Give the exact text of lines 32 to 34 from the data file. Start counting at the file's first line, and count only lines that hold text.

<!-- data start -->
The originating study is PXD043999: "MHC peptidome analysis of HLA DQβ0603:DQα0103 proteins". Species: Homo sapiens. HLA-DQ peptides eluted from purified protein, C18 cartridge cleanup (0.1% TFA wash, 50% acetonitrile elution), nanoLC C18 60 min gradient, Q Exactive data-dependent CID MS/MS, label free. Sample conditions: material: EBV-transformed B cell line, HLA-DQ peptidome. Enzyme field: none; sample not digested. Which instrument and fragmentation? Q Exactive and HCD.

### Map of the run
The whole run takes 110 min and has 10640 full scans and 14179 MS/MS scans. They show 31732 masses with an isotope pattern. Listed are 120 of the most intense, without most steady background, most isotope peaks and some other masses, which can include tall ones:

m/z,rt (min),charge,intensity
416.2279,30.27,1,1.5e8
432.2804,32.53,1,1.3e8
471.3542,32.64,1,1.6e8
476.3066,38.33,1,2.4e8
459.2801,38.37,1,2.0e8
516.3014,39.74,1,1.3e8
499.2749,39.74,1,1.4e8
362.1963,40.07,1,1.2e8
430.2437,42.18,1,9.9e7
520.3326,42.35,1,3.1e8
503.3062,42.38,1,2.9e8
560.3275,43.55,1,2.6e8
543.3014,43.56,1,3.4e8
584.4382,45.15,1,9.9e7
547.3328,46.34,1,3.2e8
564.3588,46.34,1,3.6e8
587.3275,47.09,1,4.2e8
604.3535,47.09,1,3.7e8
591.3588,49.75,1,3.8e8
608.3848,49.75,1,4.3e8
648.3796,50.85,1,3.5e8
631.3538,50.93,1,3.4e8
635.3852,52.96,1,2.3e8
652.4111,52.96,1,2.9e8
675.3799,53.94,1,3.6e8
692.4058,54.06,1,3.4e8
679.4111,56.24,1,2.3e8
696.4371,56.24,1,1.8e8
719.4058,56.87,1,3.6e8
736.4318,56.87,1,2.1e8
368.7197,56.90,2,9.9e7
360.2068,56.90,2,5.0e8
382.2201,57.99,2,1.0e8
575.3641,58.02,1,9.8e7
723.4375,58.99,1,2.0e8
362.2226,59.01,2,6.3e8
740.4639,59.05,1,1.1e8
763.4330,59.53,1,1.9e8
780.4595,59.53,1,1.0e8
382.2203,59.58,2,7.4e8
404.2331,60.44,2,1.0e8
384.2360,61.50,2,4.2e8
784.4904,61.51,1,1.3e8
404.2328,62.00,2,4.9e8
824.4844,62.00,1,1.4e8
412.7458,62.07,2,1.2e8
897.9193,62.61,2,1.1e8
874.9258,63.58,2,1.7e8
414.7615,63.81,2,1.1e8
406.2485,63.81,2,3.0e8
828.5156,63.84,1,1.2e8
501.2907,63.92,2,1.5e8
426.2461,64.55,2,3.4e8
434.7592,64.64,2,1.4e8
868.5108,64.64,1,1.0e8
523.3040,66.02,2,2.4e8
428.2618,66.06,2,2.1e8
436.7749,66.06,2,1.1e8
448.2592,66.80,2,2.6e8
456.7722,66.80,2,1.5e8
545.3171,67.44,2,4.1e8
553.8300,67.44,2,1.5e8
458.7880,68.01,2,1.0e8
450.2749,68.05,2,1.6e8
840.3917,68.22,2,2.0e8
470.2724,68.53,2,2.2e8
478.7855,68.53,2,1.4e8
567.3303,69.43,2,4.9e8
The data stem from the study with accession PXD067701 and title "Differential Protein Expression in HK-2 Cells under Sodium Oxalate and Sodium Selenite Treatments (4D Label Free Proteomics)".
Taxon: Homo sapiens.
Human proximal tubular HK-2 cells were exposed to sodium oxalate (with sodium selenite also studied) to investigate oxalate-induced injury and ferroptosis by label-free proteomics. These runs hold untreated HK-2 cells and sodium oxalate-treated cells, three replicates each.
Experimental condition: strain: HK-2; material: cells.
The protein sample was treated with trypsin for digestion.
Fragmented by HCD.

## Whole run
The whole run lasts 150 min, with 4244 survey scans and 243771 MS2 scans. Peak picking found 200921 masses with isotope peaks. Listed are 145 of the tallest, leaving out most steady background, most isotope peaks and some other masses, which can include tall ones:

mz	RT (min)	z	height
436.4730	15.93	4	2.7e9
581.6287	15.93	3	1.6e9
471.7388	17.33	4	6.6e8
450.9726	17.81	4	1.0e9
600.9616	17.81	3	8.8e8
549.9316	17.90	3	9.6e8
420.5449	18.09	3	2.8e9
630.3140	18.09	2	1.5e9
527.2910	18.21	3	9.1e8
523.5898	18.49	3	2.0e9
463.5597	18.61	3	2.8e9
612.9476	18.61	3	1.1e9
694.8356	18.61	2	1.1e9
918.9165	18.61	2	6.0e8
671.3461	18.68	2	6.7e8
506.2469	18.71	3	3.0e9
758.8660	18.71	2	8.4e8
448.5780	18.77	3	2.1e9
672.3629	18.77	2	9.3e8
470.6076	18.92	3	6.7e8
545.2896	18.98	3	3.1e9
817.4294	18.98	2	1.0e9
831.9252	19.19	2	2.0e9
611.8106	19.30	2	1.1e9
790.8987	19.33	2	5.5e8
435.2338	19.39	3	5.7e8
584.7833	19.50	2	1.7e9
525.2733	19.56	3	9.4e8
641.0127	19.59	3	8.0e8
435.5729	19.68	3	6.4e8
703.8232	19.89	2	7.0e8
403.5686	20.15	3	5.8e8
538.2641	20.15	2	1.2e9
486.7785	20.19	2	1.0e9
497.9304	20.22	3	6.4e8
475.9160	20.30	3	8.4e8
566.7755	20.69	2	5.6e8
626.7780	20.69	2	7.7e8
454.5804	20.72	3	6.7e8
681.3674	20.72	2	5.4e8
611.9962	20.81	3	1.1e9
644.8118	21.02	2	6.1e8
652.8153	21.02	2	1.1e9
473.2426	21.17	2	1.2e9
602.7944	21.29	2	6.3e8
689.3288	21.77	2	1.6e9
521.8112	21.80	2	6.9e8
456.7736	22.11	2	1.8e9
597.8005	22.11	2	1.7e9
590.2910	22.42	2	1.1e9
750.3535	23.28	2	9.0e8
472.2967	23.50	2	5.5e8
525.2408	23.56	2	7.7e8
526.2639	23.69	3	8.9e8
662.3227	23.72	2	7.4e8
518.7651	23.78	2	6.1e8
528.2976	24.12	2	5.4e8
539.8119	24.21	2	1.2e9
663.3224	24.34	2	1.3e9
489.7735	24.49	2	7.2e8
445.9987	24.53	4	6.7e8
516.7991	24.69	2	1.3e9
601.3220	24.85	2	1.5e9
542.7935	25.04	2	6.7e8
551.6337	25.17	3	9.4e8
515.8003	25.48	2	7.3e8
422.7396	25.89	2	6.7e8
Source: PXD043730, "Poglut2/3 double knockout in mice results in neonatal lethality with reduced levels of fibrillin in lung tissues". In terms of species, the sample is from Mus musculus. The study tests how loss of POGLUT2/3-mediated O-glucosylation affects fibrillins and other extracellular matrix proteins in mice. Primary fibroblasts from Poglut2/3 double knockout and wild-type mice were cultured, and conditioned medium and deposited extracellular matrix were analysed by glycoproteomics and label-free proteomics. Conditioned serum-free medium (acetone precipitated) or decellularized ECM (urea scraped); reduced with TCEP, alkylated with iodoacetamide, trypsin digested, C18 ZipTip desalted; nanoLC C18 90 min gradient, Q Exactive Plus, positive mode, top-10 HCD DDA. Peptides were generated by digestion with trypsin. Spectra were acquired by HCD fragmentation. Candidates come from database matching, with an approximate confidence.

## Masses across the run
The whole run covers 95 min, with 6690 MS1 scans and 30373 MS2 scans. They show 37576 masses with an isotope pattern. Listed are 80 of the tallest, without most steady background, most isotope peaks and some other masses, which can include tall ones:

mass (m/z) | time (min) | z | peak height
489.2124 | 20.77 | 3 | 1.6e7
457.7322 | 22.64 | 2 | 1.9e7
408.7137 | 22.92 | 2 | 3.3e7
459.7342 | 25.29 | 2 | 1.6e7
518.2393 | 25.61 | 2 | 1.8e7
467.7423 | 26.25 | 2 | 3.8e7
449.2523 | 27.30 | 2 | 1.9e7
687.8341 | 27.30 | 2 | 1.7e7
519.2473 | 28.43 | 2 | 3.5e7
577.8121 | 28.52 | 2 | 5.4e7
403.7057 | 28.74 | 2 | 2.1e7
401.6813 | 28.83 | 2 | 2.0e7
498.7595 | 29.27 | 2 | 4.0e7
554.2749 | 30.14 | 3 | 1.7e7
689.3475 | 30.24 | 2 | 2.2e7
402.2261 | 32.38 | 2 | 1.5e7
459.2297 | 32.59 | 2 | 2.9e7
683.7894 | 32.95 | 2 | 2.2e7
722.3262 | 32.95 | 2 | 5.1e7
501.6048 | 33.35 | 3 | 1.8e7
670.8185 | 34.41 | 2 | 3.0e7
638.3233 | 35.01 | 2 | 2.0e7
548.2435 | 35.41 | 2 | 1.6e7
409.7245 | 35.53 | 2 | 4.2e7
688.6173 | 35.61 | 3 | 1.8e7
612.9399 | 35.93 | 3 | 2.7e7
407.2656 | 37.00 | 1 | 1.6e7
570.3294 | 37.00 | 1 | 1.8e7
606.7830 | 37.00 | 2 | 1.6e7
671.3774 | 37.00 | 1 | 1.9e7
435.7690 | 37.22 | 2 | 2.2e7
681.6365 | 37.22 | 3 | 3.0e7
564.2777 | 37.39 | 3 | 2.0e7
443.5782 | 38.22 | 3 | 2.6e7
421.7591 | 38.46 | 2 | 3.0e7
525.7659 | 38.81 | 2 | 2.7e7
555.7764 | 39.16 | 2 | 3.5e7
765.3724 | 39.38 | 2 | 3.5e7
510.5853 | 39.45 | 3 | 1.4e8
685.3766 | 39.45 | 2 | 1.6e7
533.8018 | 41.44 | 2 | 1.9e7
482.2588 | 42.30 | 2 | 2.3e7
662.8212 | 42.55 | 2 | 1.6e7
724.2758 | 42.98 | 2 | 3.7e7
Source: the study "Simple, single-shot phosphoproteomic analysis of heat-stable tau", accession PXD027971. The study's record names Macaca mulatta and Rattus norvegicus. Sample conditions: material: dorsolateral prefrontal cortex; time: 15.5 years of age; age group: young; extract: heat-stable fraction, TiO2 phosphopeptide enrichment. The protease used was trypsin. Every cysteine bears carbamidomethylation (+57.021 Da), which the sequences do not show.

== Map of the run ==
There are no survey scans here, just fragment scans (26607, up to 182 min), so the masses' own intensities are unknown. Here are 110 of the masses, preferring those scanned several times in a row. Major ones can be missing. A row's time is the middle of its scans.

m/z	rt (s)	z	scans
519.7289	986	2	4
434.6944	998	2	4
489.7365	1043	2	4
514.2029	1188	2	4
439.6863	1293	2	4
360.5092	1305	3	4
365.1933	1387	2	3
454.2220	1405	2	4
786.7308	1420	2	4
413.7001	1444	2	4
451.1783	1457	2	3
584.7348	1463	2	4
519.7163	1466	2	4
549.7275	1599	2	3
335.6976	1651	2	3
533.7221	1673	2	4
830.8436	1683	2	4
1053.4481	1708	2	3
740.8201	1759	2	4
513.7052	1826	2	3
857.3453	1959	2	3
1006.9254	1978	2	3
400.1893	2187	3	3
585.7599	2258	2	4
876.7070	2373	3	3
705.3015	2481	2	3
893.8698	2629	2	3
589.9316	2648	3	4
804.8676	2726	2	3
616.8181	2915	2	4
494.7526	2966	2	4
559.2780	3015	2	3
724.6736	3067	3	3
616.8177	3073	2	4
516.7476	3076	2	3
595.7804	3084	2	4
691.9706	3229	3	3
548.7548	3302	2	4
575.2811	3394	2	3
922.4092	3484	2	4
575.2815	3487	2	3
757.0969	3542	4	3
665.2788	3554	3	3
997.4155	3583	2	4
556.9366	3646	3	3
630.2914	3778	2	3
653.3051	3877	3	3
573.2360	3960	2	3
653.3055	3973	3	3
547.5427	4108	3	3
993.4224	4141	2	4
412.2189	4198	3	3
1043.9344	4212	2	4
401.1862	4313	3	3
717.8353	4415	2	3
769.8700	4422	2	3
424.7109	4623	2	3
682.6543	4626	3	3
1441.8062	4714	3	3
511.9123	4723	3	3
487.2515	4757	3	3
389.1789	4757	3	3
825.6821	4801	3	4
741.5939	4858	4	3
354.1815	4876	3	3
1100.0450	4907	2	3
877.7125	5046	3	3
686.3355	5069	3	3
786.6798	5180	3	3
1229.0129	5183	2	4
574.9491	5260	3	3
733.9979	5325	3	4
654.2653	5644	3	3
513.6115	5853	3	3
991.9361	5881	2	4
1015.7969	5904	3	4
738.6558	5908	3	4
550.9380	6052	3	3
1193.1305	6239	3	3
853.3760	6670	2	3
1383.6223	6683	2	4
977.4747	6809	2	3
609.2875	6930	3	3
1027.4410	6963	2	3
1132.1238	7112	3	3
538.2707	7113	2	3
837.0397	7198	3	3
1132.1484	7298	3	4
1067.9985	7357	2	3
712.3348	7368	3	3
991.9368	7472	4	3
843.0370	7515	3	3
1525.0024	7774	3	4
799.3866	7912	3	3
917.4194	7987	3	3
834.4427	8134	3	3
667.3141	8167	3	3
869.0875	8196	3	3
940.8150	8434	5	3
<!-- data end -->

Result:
696.4371,56.24,1,1.8e8
719.4058,56.87,1,3.6e8
736.4318,56.87,1,2.1e8